Our family pet is a 15-year-old Bichon Shih Tzu named Rocky. He was my first baby, really. I brought him home from the pet store cradled in my arms. He thought he was the alpha dog, and I flipped him on his back and told him in the most stern voice I could muster, “no,” to assert my dominance.
Not long after we got Rocky my husband went out of town on a business trip. Rocky whimpered and cried all night long from the confines of his small kennel, which we had been told was the safest and most comfortable place for a small dog. I wasn’t getting any sleep with the way he was carrying on, so I made the decision to bring him into bed with me and he immediately stopped. And Rocky’s been our bed mate ever since, officially a member of our pack. And he and I have been the best of friends ever since.
It has been tough to watch Rocky’s health deteriorate as he advances in years. He is no longer the playful puppy he once was. He is moving much slower these days. His eyesight is failing. We’re pretty sure he has arthritis in his hind legs and hips. He chatters his teeth involuntarily, and at times uncontrollably. And there’s no refuting that he has the absolute worst doggie breath on the planet.
Despite his handsome, youthful appearance, Rocky is 105 years old, and while I really don’t like to admit it, he has officially become an old dog.
He sleeps most of the time, probably close to 22 hours a day. He no longer jumps on or off our bed, and insists on being carried down the stairs in our two-storey home. He’s recently become a little more skittish, tentative, and even ornery on occasion. He doesn’t hesitate to let us know when he needs help with his relentless barking (normally he’s a very quiet dog), or when he doesn’t like something, such as the way he’s being touched or carried, by letting out a high-pitched yelp.
But here’s what hasn’t changed with Rocky: he’s still the same loving and incredibly loyal little pooch he’s always been. He still spends countless hours curled up in my lap or sitting next to me. He still follows me all around the house. He forgives without question or hesitation, and gives love unconditionally, without any expectation of anything in return, save for maybe the chewy chicken Milkbones he loves so much that he gets as a reward for going outside. (I believe Rocky has the system figured out perfectly, as he sometimes goes outside not because he has “business” to do, but because he knows he’ll get a bone when he comes back in.)
Ultimately, this little dog lives and loves with all his heart.
Unfortunately, neither pets nor people are promised forever in the physical bodies we’re given. Sometimes as we age our bodies fail us. And sometimes, through the miracles of modern medicine, our failing bodies can be repaired.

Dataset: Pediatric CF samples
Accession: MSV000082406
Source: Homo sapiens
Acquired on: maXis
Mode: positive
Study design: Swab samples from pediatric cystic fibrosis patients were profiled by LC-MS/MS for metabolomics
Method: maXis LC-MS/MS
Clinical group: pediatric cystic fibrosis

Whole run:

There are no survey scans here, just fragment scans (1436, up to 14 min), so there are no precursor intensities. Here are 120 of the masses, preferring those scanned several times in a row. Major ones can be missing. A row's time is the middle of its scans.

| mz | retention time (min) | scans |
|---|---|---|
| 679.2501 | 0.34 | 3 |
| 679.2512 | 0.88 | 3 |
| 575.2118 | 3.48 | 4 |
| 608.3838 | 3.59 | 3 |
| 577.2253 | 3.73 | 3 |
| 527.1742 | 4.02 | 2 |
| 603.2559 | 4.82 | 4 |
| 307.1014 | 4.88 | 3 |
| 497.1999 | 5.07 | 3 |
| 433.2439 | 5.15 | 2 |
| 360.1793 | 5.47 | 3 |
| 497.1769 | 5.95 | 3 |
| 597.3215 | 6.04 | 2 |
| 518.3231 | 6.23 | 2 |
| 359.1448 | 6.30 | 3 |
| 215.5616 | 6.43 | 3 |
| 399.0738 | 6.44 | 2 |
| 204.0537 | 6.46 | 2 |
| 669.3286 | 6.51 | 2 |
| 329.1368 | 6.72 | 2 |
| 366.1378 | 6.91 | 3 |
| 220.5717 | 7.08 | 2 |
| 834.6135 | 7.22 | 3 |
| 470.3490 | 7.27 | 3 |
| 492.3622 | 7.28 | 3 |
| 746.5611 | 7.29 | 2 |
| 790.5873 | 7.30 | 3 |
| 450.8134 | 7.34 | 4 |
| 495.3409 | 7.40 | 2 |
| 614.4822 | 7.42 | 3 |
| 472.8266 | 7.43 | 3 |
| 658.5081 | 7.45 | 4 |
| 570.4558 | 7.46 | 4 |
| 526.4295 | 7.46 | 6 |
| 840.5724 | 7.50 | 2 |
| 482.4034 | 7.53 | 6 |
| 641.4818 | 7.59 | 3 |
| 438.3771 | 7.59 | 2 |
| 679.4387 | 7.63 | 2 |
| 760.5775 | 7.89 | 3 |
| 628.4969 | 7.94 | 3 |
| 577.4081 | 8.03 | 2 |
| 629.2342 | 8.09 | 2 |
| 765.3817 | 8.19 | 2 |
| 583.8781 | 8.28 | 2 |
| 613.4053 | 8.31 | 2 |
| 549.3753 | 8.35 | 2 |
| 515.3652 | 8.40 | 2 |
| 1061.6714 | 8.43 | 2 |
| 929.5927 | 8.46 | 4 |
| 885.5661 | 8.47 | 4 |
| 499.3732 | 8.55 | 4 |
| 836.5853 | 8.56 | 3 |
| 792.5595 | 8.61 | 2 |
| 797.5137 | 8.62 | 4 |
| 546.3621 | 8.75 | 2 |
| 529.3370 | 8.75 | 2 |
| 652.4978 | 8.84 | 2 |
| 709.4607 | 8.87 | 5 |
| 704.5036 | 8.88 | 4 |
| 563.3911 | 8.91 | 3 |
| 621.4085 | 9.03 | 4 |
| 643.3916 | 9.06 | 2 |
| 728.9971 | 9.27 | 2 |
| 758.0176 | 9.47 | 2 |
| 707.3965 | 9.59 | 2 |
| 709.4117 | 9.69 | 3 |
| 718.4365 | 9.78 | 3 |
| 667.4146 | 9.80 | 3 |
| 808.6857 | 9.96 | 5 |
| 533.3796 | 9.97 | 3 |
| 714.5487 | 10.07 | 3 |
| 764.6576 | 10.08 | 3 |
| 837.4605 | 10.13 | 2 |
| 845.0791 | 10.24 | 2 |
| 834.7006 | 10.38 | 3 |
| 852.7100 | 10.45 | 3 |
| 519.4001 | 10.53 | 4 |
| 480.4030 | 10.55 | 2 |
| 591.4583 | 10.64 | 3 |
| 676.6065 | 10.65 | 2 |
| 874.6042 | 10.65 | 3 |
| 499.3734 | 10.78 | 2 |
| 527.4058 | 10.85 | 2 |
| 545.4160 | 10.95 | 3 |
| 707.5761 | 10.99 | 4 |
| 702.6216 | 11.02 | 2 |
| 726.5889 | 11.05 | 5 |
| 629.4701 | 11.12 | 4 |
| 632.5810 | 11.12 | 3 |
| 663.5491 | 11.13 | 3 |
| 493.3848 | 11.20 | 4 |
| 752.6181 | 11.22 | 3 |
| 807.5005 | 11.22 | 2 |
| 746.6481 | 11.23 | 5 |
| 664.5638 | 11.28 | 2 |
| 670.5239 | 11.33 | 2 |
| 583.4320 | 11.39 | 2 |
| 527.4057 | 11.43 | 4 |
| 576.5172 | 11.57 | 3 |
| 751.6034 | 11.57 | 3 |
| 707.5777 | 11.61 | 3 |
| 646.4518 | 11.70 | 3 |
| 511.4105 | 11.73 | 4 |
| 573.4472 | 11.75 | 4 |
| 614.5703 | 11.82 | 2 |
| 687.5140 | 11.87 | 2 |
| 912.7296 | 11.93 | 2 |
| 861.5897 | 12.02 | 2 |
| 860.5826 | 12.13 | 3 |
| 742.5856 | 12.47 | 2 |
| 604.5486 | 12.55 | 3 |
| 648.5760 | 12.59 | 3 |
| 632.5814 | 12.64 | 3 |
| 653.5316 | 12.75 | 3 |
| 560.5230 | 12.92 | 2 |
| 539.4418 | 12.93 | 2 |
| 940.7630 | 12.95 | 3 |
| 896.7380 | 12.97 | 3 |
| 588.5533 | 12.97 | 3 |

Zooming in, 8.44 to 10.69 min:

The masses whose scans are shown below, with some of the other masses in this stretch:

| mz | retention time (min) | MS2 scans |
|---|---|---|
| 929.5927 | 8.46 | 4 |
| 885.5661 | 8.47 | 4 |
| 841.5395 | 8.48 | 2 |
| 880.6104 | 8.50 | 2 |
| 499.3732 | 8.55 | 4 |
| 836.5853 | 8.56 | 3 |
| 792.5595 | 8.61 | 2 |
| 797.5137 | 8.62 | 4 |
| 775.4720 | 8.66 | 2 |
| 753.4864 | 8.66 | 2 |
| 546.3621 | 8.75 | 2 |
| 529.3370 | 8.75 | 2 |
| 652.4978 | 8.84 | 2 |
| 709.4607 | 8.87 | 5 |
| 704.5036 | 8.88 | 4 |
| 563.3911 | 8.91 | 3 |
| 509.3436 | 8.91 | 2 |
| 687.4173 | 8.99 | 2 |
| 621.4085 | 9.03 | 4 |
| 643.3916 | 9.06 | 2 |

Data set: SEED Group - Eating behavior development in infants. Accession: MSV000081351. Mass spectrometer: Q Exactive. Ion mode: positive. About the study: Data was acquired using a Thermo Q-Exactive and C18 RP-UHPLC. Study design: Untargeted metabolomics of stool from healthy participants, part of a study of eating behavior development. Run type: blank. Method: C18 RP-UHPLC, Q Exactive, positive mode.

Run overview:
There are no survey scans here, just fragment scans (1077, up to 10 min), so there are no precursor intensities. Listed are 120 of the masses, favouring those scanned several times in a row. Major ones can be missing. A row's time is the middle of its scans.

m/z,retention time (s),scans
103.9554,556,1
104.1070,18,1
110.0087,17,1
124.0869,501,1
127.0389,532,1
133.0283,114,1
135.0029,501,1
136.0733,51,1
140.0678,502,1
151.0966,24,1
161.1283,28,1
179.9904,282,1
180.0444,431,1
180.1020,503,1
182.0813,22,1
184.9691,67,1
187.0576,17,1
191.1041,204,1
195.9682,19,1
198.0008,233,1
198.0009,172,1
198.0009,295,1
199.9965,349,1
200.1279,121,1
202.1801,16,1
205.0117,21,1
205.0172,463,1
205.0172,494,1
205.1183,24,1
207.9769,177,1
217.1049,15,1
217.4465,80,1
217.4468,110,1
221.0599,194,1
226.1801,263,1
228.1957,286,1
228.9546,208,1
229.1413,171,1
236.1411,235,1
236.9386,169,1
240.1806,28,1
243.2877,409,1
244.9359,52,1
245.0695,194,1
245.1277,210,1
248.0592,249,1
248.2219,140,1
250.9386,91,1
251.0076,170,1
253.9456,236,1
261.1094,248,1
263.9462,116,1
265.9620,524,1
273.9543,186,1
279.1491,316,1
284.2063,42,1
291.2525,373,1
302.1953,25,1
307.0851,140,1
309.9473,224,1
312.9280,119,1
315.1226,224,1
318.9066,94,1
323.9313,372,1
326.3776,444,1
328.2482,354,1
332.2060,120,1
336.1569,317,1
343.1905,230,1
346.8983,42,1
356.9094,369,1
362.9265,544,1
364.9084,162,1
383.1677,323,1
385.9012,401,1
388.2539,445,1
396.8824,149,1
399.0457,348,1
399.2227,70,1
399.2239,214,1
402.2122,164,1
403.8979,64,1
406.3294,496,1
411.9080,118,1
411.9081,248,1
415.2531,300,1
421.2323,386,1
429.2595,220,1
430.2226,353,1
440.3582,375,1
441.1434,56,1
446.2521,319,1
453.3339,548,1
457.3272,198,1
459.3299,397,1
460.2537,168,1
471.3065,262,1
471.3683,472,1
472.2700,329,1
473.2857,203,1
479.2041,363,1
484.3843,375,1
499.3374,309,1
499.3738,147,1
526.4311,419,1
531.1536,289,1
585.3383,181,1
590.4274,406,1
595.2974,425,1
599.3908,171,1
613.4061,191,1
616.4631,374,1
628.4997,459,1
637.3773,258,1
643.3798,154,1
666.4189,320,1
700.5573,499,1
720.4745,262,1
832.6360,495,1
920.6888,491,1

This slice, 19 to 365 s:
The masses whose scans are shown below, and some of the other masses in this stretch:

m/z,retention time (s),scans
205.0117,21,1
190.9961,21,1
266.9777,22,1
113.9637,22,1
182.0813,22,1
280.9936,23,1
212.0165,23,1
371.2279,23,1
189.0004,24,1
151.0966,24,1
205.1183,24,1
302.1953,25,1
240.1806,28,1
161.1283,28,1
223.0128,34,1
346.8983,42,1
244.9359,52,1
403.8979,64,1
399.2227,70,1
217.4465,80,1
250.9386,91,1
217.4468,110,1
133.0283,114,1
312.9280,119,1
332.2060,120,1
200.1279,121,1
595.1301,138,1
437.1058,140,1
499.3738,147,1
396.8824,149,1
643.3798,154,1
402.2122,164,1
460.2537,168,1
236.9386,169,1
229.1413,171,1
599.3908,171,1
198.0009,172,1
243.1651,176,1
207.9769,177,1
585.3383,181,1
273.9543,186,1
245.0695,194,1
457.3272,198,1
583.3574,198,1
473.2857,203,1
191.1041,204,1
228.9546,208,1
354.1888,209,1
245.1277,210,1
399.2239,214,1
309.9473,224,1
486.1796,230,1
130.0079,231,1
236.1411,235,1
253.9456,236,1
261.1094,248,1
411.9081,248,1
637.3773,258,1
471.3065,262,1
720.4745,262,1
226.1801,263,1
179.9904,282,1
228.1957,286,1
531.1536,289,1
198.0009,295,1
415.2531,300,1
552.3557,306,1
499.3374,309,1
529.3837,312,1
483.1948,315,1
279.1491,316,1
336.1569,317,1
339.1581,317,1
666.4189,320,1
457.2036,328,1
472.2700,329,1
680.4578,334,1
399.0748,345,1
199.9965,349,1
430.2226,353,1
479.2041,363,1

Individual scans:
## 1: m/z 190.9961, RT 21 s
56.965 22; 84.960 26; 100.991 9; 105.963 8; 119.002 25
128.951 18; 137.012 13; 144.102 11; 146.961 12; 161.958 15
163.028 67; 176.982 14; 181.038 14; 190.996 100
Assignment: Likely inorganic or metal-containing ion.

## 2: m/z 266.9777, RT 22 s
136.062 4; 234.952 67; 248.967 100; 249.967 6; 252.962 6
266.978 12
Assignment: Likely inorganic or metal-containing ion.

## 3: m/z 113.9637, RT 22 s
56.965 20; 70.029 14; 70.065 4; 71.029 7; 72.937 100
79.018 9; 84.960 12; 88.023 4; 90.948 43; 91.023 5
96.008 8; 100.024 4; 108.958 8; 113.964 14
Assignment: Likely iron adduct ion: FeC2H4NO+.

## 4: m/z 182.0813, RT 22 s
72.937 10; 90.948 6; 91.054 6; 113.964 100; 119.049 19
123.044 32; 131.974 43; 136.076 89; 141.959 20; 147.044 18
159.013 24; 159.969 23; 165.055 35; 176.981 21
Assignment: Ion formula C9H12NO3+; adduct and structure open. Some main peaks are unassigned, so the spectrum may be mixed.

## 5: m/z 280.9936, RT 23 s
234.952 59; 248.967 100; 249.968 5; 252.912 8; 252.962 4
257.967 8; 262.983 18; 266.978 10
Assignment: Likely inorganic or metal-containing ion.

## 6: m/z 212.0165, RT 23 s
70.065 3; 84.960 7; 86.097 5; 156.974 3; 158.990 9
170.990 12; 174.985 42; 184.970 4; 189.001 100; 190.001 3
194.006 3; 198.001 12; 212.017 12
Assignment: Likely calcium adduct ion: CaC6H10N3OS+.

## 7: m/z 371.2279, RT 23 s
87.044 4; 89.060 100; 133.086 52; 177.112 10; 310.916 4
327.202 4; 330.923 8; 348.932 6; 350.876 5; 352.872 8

But we’re never given any guarantees.
Rocky was my first real pet and the first living creature I had sole responsibility for taking care of. And I can’t even begin to explain the depth of what this old dog has taught me about the meaning of life and love. Nothing in life is permanent, including life itself. And as I reflect on some recent family events highlighted against the changes I’ve seen in my old dog, I feel called to share some of my realizations:
- Be grateful for the time you have; regardless of what it looks like and however long it may be.
- We all have the choice to live everyday as if it were our last. Make every moment count, because how we show up for ourselves and each other truly matters, and you simply mustn’t take your time on this earth for granted.
- Always be yourself and speak your truth. Don’t change or temper your personality to suit others. Express your needs honestly and directly.
- Kindness and compassion are potent antidotes to the prevalence of hatred and fear. The added bonus is that they’re both renewable resources, so you can go ahead and apply them generously in everything you do.
- Learn to keep your heart open to the energy of love, rising above petty jealousy and anger.
- Love is powerful. Take every opportunity to show (and tell) the people you care about how important they are to you.
- Live with a soft, open heart, everyday, no matter what circumstances come your way. Herein lies both the greatest test and the true meaning of life.
They say you can’t teach an old dog new tricks, but I’d say the lessons I’m learning from my old dog are more important. Clearly, Rocky is so much more to me than merely a family pet or an old dog. He’s an important member of our family, my constant companion, and a very wise soul who most certainly came hère to teach me a few tricks about life, and not the other way around.